Payments via Bluetooth? Sure! - show Polish researchers
Polish innovators have designed a system that will enable contactless payments via Bluetooth. Their idea has already gained recognition abroad. The technology can be used, for example, in cash machines or identity confirmation operations.
"Our system makes it possible to make contactless payments with any phone and accept them with any device" - says Wojciech Zatorski, VP and co-founder of Braintri. He announces that within a few months this system will be installed in cash machines in one of the European countries.
The solution developed by researchers from Braintri in cooperation with researchers from the Warsaw University of Technology uses the Bluetooth protocol for payment, which is a novelty on a global scale. Bluetooth is supported by many devices: older and newer generation phones, tablets, cash registers and devices that form the Internet of Things. Bluetooth authorization will therefore be possible between two such devices.
"The novelty is that we have developed an algorithm that allows to uniquely determine the location of the Bluetooth device in space" - the innovator says.
Work on developing the project was possible thanks to a grant from the National Centre for Research and Development.
NFC (near field communication) technology has been used so far in contactless payments. It is used, for example, in city cards, identification cards and intercom chips. Inside the magnetic card there is a processor and an antenna. An external device, for example a payment terminal or a subway gate, generates magnetic field that powers the processor. Thanks to this, the chip is able to communicate with the terminal and perform calculations without its own power supply.
"But not all phones have a built-in NFC antenna. Therefore, not all phones can be used to pay in a shop, for example with Google Pay or Apple Pay" - Zatorski says.
Zatorski explains that NFC was invented for solutions that do not have batteries. Meanwhile phones do have batteries, and Bluetooth technology is more common in mobile phones than NFC. So it could be worthwhile to be able to use Bluetooth to authorize payments.
Bluetooth can work even if the devices are 100 meters apart (NFC only works from a distance of a few cm). This is a chance for new applications, but also a challenge for the scientists. "If we have three terminals in the store and several customers using contactless payment, then the question is who pays where. We were able to develop an algorithm that uniquely determines the device location in space. And thus it was possible to limit the possibility of conducting transactions to a certain distance from the terminal" - the innovator explains.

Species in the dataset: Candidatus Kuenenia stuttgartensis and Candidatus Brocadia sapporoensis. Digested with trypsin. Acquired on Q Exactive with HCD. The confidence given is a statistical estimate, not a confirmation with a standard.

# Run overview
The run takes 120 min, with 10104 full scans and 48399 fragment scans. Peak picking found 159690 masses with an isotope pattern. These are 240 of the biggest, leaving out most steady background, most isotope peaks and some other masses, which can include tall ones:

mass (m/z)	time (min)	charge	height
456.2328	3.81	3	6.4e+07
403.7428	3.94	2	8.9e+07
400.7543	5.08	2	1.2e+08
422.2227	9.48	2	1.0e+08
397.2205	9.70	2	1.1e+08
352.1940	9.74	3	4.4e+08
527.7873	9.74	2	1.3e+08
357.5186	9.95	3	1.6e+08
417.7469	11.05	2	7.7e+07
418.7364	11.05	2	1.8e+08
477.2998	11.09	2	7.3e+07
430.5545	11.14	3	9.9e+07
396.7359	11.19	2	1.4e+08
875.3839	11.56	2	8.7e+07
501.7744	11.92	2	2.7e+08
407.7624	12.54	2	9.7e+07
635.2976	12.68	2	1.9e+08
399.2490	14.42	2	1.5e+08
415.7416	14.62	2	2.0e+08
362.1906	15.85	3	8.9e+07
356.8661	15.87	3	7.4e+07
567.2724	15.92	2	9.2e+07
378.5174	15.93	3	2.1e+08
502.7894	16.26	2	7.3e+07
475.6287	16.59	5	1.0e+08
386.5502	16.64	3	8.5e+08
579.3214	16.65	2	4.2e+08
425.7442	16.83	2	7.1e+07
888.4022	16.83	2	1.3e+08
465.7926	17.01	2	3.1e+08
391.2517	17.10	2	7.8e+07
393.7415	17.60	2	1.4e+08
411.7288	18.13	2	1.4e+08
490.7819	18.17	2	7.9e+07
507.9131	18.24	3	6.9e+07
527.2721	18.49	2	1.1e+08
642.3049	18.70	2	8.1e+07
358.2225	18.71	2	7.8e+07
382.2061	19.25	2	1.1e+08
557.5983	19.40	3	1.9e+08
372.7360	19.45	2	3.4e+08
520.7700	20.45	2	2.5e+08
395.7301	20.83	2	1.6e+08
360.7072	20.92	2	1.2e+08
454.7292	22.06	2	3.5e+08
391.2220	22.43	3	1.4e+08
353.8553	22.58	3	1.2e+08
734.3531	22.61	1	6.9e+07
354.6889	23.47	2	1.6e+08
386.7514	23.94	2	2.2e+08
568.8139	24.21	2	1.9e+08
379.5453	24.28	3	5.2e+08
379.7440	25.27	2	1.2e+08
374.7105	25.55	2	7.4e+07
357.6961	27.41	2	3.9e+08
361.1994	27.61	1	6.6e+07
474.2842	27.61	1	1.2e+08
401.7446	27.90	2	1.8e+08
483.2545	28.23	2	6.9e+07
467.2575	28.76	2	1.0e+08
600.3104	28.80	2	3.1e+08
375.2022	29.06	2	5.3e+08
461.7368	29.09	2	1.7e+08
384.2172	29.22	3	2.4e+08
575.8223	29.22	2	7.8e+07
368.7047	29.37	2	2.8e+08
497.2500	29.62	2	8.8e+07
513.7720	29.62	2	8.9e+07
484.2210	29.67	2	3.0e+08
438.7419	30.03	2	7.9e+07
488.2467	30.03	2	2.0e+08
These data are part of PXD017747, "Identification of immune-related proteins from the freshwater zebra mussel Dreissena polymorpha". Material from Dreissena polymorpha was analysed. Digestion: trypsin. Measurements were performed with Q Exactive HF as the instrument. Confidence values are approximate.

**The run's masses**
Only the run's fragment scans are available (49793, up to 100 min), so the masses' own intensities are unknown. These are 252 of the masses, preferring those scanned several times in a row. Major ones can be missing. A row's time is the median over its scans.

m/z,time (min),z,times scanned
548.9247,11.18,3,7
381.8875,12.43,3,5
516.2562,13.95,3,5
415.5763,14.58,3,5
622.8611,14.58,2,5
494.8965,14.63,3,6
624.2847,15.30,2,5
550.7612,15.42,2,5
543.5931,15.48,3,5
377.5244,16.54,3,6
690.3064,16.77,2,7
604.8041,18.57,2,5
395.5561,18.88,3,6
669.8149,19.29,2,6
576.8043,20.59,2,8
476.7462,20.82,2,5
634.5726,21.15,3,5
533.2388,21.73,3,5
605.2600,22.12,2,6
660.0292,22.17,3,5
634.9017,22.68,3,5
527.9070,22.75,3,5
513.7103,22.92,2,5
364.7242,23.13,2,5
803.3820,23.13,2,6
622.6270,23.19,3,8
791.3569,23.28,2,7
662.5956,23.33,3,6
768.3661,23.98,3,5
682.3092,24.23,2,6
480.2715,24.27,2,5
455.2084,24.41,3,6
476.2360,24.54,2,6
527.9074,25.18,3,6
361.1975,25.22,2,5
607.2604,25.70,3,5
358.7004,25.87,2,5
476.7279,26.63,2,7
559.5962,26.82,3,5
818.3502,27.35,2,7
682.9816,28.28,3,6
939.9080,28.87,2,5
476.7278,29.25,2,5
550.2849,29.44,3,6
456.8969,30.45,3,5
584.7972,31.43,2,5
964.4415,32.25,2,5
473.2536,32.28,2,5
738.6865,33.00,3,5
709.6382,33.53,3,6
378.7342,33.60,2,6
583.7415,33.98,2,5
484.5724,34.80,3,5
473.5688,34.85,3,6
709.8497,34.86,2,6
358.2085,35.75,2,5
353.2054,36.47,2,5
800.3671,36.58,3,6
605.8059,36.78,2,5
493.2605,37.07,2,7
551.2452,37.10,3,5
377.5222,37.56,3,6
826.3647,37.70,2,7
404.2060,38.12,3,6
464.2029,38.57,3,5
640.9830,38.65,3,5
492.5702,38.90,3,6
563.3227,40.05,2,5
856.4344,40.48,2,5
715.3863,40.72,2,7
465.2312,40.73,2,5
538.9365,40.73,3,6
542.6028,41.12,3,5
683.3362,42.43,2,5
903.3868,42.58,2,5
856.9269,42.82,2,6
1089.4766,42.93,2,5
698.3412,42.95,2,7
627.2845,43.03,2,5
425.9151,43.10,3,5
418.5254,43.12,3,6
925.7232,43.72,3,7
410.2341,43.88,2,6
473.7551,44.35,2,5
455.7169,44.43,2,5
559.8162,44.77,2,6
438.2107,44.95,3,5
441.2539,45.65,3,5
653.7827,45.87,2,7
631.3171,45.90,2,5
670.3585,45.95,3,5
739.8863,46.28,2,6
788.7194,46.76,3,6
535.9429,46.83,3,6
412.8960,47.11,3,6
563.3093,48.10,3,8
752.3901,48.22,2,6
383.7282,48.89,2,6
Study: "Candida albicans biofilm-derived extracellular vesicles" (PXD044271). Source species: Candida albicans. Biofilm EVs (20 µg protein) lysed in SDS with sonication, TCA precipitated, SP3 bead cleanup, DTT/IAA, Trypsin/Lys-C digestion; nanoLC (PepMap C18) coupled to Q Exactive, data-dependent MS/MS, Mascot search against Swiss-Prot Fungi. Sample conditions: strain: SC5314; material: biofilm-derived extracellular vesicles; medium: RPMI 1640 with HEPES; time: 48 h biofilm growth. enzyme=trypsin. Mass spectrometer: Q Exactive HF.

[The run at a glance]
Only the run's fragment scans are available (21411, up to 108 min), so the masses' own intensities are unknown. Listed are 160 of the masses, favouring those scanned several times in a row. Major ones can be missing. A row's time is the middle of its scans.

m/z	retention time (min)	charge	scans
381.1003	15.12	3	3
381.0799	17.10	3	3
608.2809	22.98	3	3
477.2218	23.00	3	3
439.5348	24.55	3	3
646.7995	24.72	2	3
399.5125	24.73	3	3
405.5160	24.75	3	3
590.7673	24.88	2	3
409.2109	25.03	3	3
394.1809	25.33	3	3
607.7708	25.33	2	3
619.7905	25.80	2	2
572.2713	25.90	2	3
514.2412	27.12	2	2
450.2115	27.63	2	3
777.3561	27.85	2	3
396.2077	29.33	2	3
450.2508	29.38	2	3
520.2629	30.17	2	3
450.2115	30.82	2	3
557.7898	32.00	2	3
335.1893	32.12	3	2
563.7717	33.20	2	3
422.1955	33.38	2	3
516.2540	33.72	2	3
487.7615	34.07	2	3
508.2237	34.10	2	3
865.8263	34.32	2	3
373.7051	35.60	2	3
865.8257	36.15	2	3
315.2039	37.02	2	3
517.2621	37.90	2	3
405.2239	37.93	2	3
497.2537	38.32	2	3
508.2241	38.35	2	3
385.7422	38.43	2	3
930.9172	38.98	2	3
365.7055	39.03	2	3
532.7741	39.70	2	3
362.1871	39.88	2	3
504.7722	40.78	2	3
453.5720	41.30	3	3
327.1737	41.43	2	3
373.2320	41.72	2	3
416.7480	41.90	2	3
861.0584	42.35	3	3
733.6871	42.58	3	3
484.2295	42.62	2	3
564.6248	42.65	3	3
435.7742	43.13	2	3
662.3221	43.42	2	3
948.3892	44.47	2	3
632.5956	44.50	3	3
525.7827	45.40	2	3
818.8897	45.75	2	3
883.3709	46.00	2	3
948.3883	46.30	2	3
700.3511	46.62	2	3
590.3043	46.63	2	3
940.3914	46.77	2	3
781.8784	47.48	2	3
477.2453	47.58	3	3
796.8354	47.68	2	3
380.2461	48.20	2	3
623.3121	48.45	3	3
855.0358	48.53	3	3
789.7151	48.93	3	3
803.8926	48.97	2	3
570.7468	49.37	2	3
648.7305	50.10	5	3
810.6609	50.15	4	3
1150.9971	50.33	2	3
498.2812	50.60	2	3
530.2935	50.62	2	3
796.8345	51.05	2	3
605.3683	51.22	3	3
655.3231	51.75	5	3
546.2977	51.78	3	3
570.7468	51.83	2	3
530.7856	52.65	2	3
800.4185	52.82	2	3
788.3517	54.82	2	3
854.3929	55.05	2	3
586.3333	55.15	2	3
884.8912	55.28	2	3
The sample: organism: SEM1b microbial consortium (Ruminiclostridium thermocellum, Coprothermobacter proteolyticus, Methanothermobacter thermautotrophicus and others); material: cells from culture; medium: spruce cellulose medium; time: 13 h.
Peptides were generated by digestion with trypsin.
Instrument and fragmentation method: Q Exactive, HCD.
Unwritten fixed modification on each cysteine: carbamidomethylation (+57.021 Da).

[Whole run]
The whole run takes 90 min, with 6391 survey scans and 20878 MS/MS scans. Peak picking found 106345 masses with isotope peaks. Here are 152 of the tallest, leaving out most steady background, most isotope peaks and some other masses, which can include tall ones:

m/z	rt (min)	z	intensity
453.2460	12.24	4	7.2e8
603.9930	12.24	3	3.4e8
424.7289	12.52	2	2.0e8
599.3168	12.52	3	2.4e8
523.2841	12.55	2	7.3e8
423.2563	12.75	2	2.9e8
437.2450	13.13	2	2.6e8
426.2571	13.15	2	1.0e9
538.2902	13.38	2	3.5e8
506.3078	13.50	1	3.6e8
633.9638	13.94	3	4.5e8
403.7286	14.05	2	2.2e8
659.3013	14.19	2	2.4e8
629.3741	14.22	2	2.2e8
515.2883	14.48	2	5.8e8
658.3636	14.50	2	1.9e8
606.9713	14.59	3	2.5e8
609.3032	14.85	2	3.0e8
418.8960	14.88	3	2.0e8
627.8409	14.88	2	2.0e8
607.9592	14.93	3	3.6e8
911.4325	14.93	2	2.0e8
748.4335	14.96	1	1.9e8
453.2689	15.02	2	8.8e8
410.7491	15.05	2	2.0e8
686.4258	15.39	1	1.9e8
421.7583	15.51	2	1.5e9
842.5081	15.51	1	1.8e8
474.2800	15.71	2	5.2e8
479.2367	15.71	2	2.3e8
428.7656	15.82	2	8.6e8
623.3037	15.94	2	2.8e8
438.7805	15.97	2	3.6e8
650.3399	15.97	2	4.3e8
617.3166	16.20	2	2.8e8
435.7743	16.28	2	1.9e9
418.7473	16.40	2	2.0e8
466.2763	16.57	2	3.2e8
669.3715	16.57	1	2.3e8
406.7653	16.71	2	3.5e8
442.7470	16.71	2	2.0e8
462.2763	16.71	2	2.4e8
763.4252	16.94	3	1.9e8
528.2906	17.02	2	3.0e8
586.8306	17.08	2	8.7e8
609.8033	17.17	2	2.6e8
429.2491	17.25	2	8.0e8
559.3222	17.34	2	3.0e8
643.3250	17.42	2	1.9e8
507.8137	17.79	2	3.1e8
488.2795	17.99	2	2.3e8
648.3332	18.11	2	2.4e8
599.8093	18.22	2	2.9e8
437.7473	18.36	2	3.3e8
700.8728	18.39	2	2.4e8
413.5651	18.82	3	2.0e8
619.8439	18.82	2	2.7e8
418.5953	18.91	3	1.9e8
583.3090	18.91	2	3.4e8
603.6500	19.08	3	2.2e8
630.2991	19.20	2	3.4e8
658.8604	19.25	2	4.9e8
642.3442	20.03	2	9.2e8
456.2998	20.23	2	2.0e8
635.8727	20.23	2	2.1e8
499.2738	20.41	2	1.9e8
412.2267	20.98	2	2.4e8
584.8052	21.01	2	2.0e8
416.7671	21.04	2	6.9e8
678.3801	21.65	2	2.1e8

"Thanks to the algorithm, on which we worked with the Warsaw University of Technology, we are able to precisely determine the distance from which the payment can be accepted. For example, in a store it will be 3-5 cm. A transaction made from a greater distance will not be accepted" - he says. He adds that Bluetooth offers flexibility here. The permissible distance can be changed depending on the application. For example, at the motorway gates - for the convenience of drivers - it would be possible to set a greater allowable distance between the phone and the payment terminal, up to 10 meters.
What will the solution look like in practice? "The customer will launch the application on the smartphone, put the phone to the payment device in the store and accept payment in the application" - says Zatorski. He explains that for the convenience of customers, the Jiffee adapter has been developed in cooperation with the Warsaw University of Technology. This adapter can be attached to a cash register with a USB cable. The Jiffee adapter is not necessary to carry out the transaction, but it can facilitate it, if only because the customer will know exactly where to place the cell phone and whether the device has received the signal.
Dr. Andrzej Rychter from the Faculty of Electronics and Information Technology of the Warsaw University of Technology says that a robot for testing this new technology was created at his university. The robot repeatedly and precisely tested various configurations related to the nearness of devices. "There are different phones that have different built-in antennas, and users use different additional protective phone cases" - says Dr. Rychter. Thanks to the experiment data, the algorithm could be improved. "The idea was for the Jiffee adapter to work best with the algorithm" - the researcher notes.
According to Zatorski, within a few months the solution will to be installed in cash machines in one of the European countries. In Poland, Braintri does not enter the payment market with this solution for now because of the popularity of the BLIK system co-created by Braintri.
Jiffee is already used in Poland in identity confirmation solutions created by Braintri for clients. The model of operation is based on using the Bluetooth module in the phone to provide the selected recipient with a set of data about the sender or confirm a specific operation (not necessarily a financial one).
PAP - Science in Poland, Ludwika Tomala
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